June 25, 2004 - Jury awards $7.4 million in ephedra suit
A jury awarded $7.4 million to a woman who suffered brain damage in a stroke two years ago after taking a diet supplement that contained the now-banned herbal stimulant ephedra. Rhea McAllister was awarded $2.4 million in actual damages and $5 million in punitive damages even though the jury found her to be 30 percent liable for failing to tell her doctor that she was using ephedra when she first complained of dizziness and other symptoms.
The jury found that San Diego-based marketer Metabolife International acted maliciously when it falsely told state and federal regulators that its Metabolife supplement had no adverse effects and that the company had comprehensive safety monitoring procedures.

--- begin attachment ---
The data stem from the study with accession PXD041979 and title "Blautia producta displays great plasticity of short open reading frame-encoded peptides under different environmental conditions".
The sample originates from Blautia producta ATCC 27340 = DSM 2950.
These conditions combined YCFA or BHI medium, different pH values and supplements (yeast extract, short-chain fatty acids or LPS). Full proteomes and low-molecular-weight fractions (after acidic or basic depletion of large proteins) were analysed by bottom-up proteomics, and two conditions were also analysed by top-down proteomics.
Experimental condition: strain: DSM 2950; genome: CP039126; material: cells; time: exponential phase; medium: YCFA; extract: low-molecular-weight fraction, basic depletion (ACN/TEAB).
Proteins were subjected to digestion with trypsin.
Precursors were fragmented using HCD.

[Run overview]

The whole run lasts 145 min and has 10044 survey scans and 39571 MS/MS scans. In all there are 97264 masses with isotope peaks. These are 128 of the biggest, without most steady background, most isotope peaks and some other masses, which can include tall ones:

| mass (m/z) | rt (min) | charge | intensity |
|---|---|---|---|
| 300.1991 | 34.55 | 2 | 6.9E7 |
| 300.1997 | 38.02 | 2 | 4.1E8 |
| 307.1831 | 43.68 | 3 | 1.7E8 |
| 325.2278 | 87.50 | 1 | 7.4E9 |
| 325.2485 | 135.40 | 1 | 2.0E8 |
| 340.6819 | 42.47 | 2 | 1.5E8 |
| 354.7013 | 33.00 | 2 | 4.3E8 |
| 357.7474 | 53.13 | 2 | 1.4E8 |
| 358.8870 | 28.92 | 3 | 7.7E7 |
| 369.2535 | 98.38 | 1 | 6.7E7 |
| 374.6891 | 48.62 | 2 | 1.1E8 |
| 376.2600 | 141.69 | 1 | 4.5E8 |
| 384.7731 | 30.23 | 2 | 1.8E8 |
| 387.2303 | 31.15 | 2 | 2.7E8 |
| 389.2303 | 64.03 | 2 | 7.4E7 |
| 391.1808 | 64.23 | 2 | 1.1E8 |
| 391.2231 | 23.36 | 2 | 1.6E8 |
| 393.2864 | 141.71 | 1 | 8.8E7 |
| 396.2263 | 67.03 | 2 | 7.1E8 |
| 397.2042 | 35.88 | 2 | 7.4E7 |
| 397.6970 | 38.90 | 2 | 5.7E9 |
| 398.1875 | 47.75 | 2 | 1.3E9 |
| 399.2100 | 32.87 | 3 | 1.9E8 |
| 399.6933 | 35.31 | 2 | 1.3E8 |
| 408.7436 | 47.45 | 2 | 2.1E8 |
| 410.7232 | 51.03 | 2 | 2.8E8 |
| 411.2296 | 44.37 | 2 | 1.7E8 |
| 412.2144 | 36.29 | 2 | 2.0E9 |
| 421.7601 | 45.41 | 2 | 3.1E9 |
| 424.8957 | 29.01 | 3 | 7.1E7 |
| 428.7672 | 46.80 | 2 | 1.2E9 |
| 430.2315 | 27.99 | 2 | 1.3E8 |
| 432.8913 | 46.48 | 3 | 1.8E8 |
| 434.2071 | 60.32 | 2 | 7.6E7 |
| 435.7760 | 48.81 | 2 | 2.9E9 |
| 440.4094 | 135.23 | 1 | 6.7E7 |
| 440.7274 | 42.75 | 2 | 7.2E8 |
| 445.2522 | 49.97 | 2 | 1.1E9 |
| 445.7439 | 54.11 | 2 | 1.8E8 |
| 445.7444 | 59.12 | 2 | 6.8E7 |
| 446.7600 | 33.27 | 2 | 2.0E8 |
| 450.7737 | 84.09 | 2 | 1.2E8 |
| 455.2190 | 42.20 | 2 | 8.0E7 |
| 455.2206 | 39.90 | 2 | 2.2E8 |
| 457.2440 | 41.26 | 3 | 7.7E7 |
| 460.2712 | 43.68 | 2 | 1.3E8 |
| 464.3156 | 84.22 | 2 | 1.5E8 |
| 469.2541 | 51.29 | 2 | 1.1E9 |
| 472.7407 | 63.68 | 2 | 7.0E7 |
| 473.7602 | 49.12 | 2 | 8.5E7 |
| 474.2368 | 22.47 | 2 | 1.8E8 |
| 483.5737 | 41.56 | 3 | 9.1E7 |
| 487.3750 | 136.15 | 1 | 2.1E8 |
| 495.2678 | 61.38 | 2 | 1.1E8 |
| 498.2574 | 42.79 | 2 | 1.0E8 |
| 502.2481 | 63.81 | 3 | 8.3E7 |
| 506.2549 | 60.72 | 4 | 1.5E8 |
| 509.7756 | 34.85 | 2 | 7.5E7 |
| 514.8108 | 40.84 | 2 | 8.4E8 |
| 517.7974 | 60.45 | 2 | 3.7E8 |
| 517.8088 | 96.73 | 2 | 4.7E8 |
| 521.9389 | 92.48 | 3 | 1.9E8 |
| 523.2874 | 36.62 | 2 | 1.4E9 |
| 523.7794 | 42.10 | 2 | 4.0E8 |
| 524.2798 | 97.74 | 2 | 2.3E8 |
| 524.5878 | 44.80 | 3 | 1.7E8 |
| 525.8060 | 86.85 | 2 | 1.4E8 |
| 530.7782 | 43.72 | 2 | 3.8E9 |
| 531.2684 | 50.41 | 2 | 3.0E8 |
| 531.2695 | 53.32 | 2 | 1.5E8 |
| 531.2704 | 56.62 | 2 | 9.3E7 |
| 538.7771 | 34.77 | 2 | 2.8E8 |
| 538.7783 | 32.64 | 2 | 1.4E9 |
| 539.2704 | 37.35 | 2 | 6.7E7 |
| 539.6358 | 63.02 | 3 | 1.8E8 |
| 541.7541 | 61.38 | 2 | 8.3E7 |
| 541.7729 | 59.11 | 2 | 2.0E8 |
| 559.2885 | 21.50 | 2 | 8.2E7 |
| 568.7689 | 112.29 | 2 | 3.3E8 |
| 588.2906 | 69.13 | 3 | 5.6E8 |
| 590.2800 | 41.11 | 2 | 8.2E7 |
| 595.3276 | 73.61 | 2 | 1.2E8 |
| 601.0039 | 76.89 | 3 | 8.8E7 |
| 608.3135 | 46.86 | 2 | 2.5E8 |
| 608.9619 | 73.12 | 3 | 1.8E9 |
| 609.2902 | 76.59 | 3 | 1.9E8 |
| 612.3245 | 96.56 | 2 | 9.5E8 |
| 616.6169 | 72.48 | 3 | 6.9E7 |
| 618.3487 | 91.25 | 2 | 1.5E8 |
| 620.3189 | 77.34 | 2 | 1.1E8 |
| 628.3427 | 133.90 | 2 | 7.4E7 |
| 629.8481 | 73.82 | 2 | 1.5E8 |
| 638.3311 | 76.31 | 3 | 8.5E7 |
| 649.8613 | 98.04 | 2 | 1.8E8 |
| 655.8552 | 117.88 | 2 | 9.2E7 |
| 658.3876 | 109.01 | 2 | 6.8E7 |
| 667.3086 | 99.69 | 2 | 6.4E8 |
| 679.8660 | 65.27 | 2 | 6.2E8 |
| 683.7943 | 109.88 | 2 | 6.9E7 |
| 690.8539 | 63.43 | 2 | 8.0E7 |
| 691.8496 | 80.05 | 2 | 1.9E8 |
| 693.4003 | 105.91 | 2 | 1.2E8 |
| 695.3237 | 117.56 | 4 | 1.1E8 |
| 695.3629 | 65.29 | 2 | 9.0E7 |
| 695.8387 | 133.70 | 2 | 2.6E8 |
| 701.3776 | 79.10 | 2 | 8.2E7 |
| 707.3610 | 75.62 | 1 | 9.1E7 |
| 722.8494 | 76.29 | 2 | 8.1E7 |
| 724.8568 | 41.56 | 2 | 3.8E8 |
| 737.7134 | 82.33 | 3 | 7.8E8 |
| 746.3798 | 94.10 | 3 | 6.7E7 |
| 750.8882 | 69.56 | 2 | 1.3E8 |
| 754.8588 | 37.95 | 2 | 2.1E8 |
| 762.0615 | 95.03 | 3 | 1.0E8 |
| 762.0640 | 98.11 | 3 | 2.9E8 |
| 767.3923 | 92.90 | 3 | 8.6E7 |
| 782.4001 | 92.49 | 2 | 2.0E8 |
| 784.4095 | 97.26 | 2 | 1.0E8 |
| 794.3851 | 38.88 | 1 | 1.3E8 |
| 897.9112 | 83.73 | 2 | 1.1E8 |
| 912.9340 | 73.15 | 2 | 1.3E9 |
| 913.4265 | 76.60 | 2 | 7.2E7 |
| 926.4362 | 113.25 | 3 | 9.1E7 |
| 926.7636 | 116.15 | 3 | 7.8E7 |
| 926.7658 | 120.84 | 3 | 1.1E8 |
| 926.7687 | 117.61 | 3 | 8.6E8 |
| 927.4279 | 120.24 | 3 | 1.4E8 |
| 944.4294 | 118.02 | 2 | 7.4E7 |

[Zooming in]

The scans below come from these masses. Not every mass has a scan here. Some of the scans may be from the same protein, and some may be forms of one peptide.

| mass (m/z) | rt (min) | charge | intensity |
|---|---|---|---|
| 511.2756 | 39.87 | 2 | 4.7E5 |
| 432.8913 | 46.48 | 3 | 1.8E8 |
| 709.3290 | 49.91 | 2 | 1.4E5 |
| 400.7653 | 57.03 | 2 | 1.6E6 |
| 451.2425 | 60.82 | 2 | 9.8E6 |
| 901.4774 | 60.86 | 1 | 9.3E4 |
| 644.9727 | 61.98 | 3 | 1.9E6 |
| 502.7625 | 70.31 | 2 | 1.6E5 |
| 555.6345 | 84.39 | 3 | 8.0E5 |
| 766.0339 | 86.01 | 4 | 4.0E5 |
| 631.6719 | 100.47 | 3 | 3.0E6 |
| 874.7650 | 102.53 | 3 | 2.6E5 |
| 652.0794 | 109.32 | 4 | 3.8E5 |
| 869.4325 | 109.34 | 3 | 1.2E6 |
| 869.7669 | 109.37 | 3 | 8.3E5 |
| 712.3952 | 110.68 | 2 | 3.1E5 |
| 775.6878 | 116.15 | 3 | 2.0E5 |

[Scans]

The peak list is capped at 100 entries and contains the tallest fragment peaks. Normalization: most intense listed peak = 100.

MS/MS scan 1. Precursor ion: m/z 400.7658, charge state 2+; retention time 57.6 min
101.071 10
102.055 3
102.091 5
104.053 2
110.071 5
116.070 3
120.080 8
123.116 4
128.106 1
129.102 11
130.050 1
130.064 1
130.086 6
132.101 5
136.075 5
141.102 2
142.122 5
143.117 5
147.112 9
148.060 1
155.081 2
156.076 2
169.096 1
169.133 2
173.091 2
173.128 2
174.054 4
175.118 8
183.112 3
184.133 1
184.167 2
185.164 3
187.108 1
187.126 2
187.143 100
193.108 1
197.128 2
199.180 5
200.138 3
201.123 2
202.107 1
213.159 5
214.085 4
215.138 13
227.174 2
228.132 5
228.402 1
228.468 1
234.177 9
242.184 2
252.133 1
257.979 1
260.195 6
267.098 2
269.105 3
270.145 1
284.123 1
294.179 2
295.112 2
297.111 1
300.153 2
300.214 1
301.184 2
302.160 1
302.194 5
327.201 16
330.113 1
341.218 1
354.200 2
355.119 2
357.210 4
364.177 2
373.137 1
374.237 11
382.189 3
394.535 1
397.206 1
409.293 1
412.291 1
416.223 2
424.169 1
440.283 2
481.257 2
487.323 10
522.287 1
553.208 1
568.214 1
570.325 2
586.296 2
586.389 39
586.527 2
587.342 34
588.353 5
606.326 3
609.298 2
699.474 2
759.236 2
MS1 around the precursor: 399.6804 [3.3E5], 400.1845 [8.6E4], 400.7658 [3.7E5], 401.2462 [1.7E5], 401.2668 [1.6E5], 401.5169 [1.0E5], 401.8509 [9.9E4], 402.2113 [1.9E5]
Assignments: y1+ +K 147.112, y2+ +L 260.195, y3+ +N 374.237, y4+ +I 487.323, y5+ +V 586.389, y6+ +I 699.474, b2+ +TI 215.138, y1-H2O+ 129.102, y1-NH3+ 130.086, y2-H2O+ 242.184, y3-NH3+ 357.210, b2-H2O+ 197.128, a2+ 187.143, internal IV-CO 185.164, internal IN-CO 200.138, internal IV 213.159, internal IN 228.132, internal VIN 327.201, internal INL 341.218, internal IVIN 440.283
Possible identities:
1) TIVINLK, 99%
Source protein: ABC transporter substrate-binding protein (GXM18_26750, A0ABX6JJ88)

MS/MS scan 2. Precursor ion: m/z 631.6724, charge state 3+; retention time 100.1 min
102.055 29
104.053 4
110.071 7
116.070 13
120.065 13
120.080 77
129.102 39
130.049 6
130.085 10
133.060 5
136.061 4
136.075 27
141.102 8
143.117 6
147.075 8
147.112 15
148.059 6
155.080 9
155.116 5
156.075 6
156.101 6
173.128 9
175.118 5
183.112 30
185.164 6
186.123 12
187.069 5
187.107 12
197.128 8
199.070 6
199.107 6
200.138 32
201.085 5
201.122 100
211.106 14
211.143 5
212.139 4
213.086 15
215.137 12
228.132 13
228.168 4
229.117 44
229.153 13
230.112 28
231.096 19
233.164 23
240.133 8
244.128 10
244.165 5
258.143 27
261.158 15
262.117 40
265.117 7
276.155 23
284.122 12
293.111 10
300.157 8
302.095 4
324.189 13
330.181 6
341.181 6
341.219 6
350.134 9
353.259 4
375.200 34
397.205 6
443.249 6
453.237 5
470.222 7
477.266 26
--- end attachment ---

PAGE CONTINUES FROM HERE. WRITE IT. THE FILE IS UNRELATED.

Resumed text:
Ephedra was once widely used for weight loss and bodybuilding, with industry groups claiming at least 12 million users. The amphetamine-like stimulant has now been linked to 155 deaths, including that of Baltimore Orioles pitching prospect Steve Bechler.
Metabolife attorneys had argued that McAllister's problems might have been caused by oral contraceptives and that a doctor had pronounced her recovered from her injuries.
The suit was one of the first to be tried among the mounting number of cases since the ban.